Clarence R. Feller Jr., DDS, FAGD, FAAID, PA
For many years, I have struggled to make endodontics enjoyable and, more importantly, for the benefit of this article, profitable. In fact, I believe the two should go hand-in-hand. In our profession, if we don't enjoy a procedure, there is no way to make it profitable. Any procedure that is a chore is a burden in our lives and a major source of frustration and stress. My first goal, then, was to learn to enjoy endodontics by doing it well and creating the proper conditions for healing.
However, we all know that it can't be that simple. There are too many forces at work and there is too much confusion in the marketplace. That's why I found my own way.
The success that I have found in endodontics has been centered in four areas: diagnosis, access, preparation, and restoration. The techniques I use have been adapted from the leading speakers on endodontics, gurus, journals, and dental publications.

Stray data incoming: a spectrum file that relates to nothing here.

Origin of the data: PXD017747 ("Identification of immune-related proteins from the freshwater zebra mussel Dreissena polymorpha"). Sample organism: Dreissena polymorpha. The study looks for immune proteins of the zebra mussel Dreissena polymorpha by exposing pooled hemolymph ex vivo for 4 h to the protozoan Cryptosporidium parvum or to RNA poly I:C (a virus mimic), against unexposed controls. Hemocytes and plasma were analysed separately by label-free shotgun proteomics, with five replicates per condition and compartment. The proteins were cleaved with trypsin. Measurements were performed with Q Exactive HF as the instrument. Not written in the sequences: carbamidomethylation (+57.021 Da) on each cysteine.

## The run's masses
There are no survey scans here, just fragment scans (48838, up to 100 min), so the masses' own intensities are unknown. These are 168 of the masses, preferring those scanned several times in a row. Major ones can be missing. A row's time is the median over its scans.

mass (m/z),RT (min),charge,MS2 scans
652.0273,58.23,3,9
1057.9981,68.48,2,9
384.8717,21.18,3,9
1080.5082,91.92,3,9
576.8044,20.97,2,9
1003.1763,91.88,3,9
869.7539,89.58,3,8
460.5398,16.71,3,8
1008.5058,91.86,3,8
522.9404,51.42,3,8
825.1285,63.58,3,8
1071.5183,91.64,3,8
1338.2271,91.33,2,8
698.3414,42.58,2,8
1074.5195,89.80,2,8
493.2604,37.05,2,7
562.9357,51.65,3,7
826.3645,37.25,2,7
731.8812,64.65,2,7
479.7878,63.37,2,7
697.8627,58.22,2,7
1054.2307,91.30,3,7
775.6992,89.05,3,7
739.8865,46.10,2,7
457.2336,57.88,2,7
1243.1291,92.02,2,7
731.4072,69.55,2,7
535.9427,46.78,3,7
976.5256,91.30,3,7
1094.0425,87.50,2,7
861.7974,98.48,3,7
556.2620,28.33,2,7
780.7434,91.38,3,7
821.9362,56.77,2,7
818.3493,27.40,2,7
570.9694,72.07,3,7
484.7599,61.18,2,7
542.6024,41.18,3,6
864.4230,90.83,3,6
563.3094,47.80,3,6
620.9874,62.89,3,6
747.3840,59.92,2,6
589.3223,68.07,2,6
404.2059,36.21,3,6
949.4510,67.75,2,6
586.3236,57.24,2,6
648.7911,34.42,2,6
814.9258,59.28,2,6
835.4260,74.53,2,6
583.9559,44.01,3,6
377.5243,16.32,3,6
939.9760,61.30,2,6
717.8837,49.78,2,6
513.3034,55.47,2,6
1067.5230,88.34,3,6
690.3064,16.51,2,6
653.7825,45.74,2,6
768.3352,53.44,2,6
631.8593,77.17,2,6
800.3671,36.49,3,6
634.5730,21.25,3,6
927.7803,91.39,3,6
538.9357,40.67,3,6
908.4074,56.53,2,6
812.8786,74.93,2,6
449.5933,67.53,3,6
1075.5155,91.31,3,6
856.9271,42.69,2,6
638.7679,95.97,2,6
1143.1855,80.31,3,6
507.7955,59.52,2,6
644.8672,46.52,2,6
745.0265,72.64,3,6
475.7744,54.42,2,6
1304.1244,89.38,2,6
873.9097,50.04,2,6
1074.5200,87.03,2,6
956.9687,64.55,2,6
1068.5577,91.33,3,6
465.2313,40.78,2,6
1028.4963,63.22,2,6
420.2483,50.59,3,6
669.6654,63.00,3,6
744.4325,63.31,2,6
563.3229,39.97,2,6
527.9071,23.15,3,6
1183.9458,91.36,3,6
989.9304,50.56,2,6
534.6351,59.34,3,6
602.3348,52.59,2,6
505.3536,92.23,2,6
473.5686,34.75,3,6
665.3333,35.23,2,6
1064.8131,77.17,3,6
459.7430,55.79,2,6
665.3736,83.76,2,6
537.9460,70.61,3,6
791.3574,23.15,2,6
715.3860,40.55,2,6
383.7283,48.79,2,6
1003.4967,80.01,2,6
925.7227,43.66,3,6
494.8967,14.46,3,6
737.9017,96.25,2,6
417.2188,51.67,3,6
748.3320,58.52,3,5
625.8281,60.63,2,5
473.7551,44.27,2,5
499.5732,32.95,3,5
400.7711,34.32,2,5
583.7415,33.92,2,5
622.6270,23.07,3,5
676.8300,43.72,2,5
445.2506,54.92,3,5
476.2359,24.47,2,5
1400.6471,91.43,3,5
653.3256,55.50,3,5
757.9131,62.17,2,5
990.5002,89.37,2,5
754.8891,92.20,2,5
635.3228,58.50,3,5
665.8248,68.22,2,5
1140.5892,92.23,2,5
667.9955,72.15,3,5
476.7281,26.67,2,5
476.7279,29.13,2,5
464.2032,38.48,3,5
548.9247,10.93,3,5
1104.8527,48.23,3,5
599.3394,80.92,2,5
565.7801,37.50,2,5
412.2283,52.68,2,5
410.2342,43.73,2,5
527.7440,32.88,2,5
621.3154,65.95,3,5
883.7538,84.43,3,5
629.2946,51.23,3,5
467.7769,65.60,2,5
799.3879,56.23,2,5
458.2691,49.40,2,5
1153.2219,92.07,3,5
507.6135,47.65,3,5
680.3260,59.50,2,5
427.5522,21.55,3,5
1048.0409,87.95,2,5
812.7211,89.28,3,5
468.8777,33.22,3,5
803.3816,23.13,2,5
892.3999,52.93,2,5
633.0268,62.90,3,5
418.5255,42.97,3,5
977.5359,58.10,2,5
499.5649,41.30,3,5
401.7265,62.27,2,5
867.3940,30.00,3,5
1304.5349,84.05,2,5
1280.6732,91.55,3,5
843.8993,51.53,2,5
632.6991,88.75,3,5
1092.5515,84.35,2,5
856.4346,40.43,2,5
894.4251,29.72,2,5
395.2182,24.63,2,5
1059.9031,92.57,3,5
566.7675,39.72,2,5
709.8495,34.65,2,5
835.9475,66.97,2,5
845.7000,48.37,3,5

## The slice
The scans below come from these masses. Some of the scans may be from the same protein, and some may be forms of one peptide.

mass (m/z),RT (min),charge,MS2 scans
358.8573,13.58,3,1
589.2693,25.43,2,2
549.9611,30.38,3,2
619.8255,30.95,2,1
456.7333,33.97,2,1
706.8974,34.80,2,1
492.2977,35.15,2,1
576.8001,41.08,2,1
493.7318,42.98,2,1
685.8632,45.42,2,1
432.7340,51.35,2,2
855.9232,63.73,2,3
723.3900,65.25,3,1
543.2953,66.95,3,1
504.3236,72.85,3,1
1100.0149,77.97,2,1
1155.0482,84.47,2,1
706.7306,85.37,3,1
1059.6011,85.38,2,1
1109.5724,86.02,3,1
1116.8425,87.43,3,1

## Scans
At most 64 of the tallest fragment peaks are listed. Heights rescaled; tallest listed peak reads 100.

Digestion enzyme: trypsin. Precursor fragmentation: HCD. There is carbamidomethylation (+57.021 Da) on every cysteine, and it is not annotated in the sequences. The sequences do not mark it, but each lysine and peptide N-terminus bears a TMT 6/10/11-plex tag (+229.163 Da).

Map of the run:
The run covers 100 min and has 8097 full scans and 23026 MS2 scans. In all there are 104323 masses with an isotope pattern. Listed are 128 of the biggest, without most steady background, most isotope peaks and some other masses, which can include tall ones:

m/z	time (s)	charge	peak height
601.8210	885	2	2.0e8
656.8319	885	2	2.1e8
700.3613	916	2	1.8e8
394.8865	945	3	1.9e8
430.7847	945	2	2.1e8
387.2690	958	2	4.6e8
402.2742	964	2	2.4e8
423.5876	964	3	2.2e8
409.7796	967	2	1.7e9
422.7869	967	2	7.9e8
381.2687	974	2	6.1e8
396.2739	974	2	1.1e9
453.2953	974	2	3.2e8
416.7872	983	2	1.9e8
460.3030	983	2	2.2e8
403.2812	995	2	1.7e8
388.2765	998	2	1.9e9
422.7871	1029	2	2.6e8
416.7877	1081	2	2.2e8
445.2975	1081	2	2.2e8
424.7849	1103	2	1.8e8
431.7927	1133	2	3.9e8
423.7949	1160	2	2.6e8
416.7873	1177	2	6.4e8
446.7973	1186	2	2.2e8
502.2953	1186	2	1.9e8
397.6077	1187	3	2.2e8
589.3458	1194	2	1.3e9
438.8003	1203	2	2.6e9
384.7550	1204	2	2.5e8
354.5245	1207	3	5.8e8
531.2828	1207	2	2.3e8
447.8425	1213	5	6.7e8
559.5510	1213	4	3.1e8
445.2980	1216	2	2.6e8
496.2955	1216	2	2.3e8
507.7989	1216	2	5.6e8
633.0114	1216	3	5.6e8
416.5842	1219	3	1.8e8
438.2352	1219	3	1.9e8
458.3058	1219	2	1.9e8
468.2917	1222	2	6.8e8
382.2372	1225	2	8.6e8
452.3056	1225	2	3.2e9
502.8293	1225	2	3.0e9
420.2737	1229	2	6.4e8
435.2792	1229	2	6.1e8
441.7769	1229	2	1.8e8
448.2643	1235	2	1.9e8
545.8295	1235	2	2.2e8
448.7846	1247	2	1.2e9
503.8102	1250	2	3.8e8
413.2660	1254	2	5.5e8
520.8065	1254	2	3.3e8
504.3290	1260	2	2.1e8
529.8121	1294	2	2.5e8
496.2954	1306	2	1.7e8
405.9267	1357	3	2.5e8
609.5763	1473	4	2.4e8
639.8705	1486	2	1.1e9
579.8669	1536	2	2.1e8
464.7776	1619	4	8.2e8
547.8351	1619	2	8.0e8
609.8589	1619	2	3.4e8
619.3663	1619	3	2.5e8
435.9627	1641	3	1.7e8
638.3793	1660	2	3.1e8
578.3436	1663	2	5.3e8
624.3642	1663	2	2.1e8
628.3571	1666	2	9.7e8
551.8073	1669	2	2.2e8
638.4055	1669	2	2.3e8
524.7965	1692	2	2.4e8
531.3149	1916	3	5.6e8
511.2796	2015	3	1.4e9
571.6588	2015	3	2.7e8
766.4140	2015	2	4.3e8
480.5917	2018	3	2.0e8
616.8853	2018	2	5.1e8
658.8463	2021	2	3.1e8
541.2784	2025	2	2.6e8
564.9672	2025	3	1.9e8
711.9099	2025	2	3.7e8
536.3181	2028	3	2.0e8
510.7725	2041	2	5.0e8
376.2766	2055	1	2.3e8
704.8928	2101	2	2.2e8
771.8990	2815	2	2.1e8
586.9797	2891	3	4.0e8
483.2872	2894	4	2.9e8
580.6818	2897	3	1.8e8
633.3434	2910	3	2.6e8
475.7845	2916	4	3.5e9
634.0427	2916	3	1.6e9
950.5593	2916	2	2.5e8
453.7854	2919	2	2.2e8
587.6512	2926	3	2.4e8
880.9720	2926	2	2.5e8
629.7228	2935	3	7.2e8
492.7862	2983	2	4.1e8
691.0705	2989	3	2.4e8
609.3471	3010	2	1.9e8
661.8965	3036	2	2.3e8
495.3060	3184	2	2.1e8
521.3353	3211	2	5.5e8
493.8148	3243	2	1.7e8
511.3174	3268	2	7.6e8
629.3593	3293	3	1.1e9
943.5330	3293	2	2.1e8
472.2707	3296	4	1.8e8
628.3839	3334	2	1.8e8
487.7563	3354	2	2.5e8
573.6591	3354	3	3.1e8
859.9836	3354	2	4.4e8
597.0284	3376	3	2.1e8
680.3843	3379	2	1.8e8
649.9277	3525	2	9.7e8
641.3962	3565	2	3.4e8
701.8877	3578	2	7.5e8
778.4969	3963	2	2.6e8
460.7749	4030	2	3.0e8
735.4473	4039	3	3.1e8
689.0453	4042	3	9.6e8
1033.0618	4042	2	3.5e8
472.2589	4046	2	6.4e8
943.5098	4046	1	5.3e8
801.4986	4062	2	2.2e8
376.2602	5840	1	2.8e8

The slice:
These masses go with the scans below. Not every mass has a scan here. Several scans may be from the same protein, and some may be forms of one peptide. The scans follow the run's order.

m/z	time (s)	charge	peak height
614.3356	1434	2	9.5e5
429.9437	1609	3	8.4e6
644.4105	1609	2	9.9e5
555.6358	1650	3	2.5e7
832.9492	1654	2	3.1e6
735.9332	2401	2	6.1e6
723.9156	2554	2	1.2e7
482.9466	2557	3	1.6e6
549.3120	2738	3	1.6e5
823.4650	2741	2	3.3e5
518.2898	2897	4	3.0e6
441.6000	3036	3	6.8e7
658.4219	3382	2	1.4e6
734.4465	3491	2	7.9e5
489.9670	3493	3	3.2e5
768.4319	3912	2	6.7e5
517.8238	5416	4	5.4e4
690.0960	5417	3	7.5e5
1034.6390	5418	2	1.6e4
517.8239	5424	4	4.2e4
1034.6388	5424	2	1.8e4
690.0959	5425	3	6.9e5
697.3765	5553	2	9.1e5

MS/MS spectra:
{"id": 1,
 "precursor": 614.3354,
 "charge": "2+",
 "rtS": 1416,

The most important tests are:
1) Hot (use hot coffee, retains heat best)
2) Cold (refrigerant spray from local electronics store — 60 degrees F)
3) Percussion (mirror handle, light tapping)
4) Periodontal evaluation
5) Radiographic evaluation (size of canals, pulp stones, apical lesions)
The effect of outside forces cannot be underestimated. If I have any question about the viability of the tooth, I consider the following:
* Removal of restoration (amalgam or composite) to evaluate the depth of the restoration and involvement of pulp horns. Check on the possibility of cracks and fractures.